Searching over 5,500,000 cases.


searching
Buy This Entire Record For $7.95

Download the entire decision to receive the complete text, official citation,
docket number, dissents and concurrences, and footnotes for this case.

Learn more about what you receive with purchase of this case.

People v. French

Court of Appeals of Illinois, First District, Fifth Division

March 10, 2017

THE PEOPLE OF THE STATE OF ILLINOIS, Plaintiff-Appellee,
v.
MARCELLUS FRENCH, Defendant-Appellant.

         Appeal from the Circuit Court of Cook County. No. 11 CR 3147 The Honorable Mary Margaret Brosnahan, Judge Presiding.

          JUSTICE LAMPKIN delivered the judgment of the court, with opinion. Presiding Justice Gordon and Justice Reyes concurred in the judgment and opinion.

          OPINION

          LAMPKIN JUSTICE

         ¶ 1 Defendant Marcellus French was found guilty by a jury of first degree murder, with a finding that he personally discharged a firearm, and aggravated battery with a firearm. He was sentenced to prison terms of 55 years and 15 years, respectively, to be served consecutively. ¶ 2 On appeal, he contends (1) the trial court abused its discretion by admitting hearsay and allowing the State to refer to it as substantive evidence during closing argument, and this constituted plain error because the evidence was closely balanced, (2) trial counsel rendered ineffective assistance by failing to object to certain statements by witnesses on the basis of lack of foundation, (3) the trial court's preliminary inquiry into defendant's pro se posttrial claims of ineffective counsel was an adversarial proceeding and violated due process, and (4) the trial court erred when it failed to appoint new counsel and hold a hearing on defendant's claims of ineffective trial counsel.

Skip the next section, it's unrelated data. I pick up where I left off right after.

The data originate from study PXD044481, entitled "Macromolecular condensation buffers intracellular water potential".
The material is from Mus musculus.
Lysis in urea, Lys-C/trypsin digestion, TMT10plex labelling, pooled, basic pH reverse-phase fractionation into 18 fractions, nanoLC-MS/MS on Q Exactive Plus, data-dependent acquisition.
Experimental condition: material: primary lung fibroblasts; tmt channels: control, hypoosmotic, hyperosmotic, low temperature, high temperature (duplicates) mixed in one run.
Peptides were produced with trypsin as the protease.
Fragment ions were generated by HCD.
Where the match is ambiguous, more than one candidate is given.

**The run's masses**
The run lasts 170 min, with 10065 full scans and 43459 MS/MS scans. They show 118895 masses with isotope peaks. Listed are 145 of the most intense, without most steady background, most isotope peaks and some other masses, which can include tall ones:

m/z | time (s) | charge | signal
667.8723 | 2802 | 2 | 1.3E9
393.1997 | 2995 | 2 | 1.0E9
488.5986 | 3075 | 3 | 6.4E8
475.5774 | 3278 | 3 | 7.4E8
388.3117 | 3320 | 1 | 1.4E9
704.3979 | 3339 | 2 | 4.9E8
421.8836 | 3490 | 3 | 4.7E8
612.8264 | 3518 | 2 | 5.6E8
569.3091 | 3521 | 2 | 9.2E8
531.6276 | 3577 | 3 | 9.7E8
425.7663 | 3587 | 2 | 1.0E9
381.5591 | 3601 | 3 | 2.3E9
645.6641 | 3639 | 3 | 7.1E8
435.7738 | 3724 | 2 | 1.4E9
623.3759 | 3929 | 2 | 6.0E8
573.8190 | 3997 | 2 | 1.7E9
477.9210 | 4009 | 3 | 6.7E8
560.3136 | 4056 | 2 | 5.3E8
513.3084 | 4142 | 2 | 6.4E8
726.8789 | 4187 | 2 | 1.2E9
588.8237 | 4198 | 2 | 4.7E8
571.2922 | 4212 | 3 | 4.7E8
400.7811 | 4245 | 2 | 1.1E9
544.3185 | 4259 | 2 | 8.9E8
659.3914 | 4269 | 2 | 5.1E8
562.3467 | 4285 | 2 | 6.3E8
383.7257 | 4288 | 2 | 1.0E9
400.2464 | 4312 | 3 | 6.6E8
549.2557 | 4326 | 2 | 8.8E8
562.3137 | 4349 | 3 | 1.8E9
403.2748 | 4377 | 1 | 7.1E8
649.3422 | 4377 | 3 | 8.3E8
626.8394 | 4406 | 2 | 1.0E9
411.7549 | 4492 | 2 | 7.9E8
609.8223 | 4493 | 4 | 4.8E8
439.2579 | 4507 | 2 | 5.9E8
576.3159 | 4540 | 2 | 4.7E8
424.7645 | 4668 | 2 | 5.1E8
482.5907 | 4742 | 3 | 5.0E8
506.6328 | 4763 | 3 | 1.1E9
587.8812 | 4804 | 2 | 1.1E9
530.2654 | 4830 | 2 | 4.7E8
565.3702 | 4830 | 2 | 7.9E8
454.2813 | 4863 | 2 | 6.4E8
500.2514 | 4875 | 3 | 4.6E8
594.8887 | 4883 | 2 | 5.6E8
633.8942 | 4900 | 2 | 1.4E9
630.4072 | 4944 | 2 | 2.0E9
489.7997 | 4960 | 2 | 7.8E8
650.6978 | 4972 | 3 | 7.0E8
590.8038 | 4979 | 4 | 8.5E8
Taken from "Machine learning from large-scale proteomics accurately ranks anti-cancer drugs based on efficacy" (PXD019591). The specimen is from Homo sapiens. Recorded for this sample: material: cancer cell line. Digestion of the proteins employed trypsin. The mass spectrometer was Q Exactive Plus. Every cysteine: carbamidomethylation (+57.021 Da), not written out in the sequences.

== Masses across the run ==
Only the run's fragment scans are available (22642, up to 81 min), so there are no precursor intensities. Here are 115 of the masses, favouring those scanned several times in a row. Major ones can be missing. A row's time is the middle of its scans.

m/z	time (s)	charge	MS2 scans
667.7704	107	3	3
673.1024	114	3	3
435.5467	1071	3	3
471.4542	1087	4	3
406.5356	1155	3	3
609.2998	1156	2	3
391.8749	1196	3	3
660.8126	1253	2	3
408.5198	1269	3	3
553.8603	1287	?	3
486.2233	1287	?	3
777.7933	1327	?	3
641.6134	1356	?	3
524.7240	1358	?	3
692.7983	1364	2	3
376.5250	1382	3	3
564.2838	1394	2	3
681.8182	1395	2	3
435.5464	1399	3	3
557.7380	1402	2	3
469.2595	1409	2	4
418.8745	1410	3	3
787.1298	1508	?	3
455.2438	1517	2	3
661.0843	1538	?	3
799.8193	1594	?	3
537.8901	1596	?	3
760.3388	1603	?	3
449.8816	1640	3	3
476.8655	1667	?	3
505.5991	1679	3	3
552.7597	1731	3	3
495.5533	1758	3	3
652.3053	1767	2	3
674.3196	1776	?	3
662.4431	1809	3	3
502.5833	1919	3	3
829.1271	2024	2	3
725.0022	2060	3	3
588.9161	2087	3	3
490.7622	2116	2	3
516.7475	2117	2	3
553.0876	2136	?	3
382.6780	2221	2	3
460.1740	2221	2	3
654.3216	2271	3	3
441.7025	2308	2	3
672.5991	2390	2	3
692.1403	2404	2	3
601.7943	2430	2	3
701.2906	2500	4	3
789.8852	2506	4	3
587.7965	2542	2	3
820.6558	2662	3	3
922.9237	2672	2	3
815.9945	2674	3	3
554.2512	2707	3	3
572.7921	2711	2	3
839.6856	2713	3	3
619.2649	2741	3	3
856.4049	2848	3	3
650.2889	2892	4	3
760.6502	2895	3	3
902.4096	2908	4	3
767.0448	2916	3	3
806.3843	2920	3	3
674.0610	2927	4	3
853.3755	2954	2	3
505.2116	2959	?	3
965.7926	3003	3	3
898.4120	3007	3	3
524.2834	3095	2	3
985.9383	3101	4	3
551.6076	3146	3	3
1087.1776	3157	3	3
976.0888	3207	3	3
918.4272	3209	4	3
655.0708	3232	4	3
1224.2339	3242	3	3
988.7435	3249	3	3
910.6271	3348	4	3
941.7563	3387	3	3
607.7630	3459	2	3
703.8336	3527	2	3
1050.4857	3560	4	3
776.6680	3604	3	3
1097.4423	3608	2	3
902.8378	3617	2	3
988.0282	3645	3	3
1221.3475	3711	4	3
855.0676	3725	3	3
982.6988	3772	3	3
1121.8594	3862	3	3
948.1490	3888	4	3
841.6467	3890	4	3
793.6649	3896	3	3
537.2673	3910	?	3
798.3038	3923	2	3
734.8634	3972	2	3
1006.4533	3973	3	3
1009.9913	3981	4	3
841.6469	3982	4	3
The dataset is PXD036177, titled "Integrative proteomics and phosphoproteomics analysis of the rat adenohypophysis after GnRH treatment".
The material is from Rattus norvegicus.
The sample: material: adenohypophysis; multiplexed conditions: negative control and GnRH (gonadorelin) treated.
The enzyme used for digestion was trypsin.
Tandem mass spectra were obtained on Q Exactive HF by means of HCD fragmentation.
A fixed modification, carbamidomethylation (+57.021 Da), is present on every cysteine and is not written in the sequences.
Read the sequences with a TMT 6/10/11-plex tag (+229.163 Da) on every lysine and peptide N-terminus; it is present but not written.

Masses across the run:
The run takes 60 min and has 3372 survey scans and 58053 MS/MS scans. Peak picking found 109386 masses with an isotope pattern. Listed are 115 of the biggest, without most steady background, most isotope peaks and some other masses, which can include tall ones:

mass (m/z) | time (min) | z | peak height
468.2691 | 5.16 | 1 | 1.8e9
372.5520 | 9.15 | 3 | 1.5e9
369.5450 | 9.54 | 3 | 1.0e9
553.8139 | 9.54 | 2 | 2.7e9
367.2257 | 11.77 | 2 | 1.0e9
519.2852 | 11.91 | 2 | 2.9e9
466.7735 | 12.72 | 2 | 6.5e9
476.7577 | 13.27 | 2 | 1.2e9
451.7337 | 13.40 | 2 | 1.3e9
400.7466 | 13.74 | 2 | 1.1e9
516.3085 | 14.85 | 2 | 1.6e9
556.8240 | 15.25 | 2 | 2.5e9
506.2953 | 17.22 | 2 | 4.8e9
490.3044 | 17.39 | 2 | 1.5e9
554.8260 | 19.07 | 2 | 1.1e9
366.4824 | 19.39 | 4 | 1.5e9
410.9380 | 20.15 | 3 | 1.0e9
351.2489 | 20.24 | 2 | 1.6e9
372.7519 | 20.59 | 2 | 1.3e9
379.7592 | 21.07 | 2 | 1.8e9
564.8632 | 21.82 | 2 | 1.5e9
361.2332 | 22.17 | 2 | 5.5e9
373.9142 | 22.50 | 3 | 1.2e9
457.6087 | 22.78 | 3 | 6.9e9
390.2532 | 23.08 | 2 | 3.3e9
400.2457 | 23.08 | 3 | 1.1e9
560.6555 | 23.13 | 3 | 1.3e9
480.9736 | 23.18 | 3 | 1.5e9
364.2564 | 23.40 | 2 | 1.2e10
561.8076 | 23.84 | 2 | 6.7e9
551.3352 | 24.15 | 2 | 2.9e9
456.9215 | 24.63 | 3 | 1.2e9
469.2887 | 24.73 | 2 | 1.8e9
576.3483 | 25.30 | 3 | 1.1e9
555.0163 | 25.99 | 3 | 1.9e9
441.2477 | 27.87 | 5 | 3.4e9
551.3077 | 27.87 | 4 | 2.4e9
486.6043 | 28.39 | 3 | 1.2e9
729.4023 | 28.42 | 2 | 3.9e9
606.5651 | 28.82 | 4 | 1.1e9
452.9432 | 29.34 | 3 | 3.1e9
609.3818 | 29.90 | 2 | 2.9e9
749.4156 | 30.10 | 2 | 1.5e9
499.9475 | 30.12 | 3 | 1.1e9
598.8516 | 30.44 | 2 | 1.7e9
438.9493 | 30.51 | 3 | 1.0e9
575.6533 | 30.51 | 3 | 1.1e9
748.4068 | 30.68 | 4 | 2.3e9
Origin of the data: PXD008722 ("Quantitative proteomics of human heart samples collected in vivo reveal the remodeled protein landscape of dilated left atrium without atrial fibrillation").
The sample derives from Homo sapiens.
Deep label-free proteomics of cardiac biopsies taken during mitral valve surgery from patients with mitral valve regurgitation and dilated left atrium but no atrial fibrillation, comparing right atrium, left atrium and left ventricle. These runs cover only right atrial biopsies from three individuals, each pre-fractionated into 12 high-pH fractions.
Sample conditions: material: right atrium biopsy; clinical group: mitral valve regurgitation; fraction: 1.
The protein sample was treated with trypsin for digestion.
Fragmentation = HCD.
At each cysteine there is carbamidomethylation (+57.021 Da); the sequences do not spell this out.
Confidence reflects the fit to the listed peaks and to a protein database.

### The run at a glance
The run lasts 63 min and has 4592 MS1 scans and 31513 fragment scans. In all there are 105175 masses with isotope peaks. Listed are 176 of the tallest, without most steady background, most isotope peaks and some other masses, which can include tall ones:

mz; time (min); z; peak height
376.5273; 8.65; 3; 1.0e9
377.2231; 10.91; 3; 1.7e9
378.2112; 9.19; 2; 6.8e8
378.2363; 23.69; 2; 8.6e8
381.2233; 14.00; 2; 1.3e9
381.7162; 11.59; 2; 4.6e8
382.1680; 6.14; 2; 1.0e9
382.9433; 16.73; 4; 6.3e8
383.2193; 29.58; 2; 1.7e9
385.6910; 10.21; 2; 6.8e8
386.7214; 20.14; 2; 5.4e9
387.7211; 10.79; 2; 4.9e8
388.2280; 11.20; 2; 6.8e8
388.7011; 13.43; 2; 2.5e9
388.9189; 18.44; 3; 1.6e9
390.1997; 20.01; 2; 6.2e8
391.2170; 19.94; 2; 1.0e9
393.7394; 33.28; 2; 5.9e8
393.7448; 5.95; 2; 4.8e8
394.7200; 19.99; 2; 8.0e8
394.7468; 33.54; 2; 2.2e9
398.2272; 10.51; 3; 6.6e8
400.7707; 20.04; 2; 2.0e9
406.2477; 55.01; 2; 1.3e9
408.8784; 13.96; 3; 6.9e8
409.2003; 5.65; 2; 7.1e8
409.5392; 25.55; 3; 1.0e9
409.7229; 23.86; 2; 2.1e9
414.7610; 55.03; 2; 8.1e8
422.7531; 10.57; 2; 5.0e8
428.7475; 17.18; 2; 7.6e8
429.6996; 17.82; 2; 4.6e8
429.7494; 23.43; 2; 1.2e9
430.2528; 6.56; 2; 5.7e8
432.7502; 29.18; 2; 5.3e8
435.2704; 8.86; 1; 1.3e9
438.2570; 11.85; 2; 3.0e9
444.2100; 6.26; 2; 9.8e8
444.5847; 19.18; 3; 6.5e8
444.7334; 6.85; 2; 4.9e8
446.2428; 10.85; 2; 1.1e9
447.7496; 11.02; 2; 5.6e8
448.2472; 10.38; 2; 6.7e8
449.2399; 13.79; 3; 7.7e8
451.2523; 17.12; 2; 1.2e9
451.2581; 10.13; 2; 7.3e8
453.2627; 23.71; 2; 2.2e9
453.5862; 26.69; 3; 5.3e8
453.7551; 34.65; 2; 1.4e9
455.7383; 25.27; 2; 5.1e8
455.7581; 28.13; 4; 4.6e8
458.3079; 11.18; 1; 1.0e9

¶ 3 For the reasons that follow, we affirm the judgment of the circuit court.

         ¶ 4 I. BACKGROUND